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Pharmacology for Nurses

11.1 Introduction to Parkinson’s Disease

Pharmacology for Nurses11.1 Introduction to Parkinson’s Disease

Learning Outcomes

By the end of this section, you should be able to:

  • 11.1.1 Describe the pathophysiology of Parkinson’s disease.
  • 11.1.2 Identify the clinical manifestations related to Parkinson’s disease.
  • 11.1.3 Identify the etiology and diagnostic studies related to Parkinson’s disease.

Parkinson’s disease (PD) is a progressive neurologic condition that destroys some of the dopamine-secreting neurons of the substantia nigra, a critical area of the brain that produces dopamine and has an important role in controlling an individual’s movements. Dopamine loss occurs in other regions of the brain as well, including the brainstem, thalamus, and cortex. Noradrenergic neurons require dopamine in order to produce norepinephrine, and in PD, these neurons are also adversely affected. Both dopamine and norepinephrine are necessary catecholamines to keep the body regulated during the stress response. The substantia nigra is one of the structures of the basal ganglia, also known as the extrapyramidal system (EPS). This area of the brain is responsible for voluntary motor movement, posture, and cognitive and emotional functions. Several neurotransmitters mediate communication in this region, including glutamate (excitatory), dopamine (generally excitatory), gamma-aminobutyric acid (GABA; inhibitory), and acetylcholine (ACh) (excitatory or inhibitory).

The condition occurs predominantly in middle-aged and older adults. This disease affects approximately 1 million people in the United States. Furthermore, it is estimated that 90,000 new cases are diagnosed each year. The average life expectancy of a person with PD is generally the same as for people who do not have the disease (Parkinson’s Foundation, 2023b). The progression of clinical manifestation varies slightly for each individual because the disease is highly diverse (Parkinson’s Foundation, 2023e).

Special Considerations

Gender and Geographic Differences in the Incidence of Parkinson’s Disease

  • PD affects males 1.5 times more often than females.
  • Incidence is higher in certain geographic regions: the “Rust Belt” (parts of the northwestern and midwestern United States previously regulated by industrial manufacturing), Southern California, Southeastern Texas, Central Pennsylvania, and Florida.

(Source: Parkinson’s Foundation, 2023d)


The exact cause of PD is still unknown. Theories exist related to the causes of the degeneration of the basal ganglia including viral infections, blunt head trauma, encephalitis, atherosclerosis, and exposure to certain drugs and environmental factors, such as pesticides. There is also most likely an interaction between genetic predisposition and environmental factors. Parkinson-like symptoms may arise because of antipsychotic drugs. Antipsychotics block dopamine receptors, interfering with the same neural pathway and functions affected by the insufficient amount of dopamine. They also produce movement disorders, which involve extrapyramidal reactions, such as dystonia (involuntary muscle contractions causing repetitive or twisting movements), akathisia (restless, constant moving), tardive dyskinesia (sudden involuntary and uncontrollable movements), and parkinsonism (stooped posture, shuffling gait, and muscle rigidity). Antipsychotics are discussed in more detail in Psychopharmacologic Drugs.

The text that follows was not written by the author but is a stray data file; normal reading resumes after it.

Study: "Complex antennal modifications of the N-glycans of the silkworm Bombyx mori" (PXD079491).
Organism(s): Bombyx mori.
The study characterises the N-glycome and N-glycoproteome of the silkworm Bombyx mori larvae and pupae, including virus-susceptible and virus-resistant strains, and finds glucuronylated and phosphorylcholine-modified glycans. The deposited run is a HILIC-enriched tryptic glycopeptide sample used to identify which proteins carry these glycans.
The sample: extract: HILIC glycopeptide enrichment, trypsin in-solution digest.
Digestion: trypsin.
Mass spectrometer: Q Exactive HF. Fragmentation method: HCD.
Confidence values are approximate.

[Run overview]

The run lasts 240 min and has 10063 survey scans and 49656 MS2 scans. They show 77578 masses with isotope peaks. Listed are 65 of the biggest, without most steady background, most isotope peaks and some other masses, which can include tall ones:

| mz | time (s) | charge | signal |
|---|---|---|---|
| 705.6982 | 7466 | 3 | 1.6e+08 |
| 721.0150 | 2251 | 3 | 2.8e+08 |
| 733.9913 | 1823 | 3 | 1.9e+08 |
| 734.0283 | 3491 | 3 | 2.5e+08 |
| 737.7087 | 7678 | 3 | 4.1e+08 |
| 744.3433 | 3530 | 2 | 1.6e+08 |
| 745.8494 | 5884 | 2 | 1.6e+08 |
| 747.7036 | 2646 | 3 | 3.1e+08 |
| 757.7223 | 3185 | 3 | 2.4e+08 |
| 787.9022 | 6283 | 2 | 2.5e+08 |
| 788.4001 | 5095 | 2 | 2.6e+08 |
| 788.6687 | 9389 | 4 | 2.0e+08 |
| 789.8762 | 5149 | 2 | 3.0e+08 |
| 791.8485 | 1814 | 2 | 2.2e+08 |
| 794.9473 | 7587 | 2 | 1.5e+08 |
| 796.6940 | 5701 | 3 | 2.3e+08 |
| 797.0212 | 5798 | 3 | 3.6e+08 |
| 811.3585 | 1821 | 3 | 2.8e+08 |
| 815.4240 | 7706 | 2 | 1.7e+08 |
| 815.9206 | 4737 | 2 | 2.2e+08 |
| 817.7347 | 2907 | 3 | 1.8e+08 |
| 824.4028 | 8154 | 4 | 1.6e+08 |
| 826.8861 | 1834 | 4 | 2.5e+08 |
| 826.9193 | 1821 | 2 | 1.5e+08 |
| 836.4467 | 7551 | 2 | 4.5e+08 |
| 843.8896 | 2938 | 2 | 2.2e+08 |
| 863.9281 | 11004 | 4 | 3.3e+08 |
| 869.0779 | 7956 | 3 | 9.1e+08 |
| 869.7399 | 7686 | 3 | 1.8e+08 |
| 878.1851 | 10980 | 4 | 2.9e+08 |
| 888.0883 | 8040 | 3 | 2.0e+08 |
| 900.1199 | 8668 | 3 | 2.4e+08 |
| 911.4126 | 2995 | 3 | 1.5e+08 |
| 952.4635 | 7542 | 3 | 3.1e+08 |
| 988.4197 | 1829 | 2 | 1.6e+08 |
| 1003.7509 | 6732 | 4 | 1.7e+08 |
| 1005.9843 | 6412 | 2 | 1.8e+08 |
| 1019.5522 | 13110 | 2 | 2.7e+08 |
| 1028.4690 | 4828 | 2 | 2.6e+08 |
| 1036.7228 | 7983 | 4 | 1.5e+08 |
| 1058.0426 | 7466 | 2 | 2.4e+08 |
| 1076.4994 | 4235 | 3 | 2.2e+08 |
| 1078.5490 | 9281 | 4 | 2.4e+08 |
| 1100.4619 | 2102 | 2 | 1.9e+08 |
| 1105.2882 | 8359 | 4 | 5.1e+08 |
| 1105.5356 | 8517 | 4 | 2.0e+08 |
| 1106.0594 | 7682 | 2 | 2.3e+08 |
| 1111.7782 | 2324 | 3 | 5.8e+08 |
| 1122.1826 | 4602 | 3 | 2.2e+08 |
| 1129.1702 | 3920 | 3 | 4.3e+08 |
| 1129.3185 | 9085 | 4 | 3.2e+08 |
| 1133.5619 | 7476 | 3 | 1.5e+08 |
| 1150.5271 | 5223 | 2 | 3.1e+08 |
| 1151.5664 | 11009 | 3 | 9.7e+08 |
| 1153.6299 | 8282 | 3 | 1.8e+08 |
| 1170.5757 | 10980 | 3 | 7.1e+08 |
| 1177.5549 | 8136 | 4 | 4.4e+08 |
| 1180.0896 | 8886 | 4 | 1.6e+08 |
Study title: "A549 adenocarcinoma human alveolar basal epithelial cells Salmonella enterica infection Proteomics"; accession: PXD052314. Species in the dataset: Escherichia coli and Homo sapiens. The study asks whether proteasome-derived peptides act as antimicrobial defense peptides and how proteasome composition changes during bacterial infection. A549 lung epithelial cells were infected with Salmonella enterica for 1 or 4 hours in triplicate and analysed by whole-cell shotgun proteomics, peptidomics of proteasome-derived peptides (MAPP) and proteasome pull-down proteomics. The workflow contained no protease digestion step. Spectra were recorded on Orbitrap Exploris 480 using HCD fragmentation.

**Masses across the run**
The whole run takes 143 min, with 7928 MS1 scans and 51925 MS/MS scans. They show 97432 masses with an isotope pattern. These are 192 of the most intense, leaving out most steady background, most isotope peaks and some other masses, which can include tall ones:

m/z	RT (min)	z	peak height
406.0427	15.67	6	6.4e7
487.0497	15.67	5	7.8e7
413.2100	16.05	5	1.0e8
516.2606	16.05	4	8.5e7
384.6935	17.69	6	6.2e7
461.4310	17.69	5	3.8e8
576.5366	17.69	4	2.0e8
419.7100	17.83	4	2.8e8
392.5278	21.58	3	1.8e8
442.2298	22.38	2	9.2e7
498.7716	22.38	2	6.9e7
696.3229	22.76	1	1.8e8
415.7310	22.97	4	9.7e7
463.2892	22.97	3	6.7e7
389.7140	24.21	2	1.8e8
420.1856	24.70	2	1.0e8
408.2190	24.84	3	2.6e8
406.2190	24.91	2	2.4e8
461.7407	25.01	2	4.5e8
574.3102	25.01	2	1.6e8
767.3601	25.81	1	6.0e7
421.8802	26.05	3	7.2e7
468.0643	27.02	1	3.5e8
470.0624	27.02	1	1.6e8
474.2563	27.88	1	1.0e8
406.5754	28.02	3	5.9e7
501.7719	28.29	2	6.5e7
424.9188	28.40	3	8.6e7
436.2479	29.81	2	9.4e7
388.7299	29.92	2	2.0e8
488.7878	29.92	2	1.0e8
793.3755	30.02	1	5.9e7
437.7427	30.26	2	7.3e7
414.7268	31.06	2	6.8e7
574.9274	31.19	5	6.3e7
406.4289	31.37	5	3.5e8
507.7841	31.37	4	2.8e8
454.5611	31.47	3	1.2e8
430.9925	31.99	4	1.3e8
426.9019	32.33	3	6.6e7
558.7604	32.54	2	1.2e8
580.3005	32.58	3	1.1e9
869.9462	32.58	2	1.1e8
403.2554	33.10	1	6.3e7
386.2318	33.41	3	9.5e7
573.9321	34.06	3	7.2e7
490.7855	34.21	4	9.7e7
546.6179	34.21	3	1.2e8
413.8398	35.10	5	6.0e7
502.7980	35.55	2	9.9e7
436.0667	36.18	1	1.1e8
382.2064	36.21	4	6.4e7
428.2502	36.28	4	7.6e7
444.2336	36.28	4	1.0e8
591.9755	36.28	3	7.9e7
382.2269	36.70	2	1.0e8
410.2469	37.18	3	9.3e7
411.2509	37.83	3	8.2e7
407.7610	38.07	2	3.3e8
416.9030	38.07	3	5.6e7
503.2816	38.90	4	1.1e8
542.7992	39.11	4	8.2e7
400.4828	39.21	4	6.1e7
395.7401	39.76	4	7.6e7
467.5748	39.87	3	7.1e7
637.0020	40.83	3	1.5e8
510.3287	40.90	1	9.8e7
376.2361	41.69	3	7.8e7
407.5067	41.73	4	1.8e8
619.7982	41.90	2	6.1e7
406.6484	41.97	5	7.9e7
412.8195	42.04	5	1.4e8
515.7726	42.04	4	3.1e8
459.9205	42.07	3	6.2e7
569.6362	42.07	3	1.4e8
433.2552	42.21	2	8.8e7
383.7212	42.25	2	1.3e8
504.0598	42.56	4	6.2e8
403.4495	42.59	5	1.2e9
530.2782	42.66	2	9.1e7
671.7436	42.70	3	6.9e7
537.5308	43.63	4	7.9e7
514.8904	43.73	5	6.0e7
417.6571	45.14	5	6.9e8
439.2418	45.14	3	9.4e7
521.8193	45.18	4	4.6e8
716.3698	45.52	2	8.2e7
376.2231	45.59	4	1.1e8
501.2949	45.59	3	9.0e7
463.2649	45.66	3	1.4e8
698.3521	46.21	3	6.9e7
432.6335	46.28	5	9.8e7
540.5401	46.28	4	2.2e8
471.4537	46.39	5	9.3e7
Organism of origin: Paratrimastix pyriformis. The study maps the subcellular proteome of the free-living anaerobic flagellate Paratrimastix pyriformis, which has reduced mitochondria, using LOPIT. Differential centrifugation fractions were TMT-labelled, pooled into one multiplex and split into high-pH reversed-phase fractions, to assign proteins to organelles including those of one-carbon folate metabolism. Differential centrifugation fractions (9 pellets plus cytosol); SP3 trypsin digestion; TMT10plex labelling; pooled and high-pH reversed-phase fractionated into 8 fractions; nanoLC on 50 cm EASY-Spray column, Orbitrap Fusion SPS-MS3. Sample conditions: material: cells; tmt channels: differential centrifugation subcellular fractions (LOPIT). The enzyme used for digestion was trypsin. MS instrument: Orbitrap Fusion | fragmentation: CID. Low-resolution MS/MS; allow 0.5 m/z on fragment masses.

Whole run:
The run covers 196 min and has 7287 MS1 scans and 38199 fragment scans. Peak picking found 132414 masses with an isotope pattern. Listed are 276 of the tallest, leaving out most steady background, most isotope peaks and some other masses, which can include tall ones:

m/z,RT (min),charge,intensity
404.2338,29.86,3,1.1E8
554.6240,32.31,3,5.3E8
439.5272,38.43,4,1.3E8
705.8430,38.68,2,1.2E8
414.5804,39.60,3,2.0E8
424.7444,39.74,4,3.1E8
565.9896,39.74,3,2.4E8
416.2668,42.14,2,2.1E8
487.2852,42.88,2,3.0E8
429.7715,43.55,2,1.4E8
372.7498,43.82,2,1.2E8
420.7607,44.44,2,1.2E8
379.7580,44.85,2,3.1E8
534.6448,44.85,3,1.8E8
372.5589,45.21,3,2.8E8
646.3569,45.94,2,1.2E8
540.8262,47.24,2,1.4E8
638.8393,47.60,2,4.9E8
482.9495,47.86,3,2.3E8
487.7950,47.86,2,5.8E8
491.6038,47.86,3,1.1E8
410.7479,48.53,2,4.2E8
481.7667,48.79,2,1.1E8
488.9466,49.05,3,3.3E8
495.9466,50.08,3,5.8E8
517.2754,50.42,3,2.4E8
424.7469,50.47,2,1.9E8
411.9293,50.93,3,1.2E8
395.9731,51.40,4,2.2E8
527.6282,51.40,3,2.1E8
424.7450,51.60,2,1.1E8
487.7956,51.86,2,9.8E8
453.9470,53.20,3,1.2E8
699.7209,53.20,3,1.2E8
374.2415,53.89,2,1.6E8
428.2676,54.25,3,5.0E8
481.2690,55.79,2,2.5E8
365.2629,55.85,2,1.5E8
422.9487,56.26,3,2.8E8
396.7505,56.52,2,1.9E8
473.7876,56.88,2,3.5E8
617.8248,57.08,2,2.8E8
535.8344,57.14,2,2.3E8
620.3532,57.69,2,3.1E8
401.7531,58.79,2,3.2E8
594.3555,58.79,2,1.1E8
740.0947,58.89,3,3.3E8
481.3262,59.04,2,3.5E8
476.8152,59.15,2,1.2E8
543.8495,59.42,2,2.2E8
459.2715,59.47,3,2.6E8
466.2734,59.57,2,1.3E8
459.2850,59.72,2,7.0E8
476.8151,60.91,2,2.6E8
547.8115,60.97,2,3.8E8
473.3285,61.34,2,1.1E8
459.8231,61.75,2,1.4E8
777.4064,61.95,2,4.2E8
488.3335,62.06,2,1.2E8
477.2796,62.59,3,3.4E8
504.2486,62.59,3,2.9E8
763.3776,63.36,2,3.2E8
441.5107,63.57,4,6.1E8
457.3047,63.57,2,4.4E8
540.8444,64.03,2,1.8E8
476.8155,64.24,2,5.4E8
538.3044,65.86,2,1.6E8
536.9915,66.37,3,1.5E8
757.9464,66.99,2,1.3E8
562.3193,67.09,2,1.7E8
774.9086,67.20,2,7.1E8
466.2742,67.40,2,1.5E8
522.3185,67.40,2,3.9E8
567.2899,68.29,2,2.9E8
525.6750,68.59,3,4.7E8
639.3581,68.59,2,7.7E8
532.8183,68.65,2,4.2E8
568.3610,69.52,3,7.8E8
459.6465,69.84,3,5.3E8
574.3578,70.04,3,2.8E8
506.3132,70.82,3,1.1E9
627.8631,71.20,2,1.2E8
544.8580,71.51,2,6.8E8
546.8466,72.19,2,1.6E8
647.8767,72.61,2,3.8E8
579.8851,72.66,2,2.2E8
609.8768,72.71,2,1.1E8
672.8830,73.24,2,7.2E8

A part of the basal ganglia called the substantia nigra (see Figure 11.2) contains nerves that secrete dopamine; this secretion of dopamine progressively degenerates with PD. Because the basal ganglia works with the cerebral cortex and thalamus, it helps with both coordination of complex patterns of motor activity and cognitive control of motor activity. In PD, neurons in the substantia nigra begin to atrophy, become impaired, or die; some contain Lewy bodies, which are alpha-synuclein protein aggregates that impair transport of dopamine and contribute to neuronal death. Mutations in the mitochondria, resulting in free radicals, can also damage membranes, proteins, DNA, and other components of the cells in PD. Furthermore, depigmentation of the dopamine-producing neurons contributes to an inflammatory response from the extracellular melanin (pigments produced by melanocytes that gives color to the skin and eyes) in surrounding brain tissue (Capriotti, 2020). Another midbrain structure, called the ventral tegmental area (VTA), also contains cell bodies that produce dopamine essential for movement. The VTA is also involved in PD and gradually degenerates as the disease progresses.

A diagram of a human brain shows the location of the substantia nigra and V T A in the midbrain.
Figure 11.2 The substantia nigra is part of the basal ganglia. It contains nerves that secrete dopamine; the amount of dopamine secreted decreases with PD. (credit: modification of work from Psychology 2e. attribution: Copyright Rice University, OpenStax, under CC BY 4.0 license)

The two major neurotransmitters implicated in the disease process are dopamine and acetylcholine (ACh). The correct ratio of these neurotransmitters is essential in regulating balance, posture, standing, walking, and writing. People with PD have an imbalance that results in a decrease in dopamine and an excess of ACh. With the lack of dopamine, the excitatory ACh is the dominant neurotransmitter. There are also multiple glutamate pathways that are excitatory in this area of the brain. The result of this imbalance between excitation and inhibition of the motor system is apparent as the manifestations of PD arise (Capriotti, 2020).


Currently, no single definitive test exists to diagnose PD. The diagnosis is based on these factors:

  • Medical history and clinical manifestations
  • Blood and laboratory tests to rule out other disorders that may be causing the symptoms
  • Brain scans to rule out other disorders (Note that computed tomography [CT] and magnetic resonance imaging [MRI] scans of people with PD usually appear unremarkable.)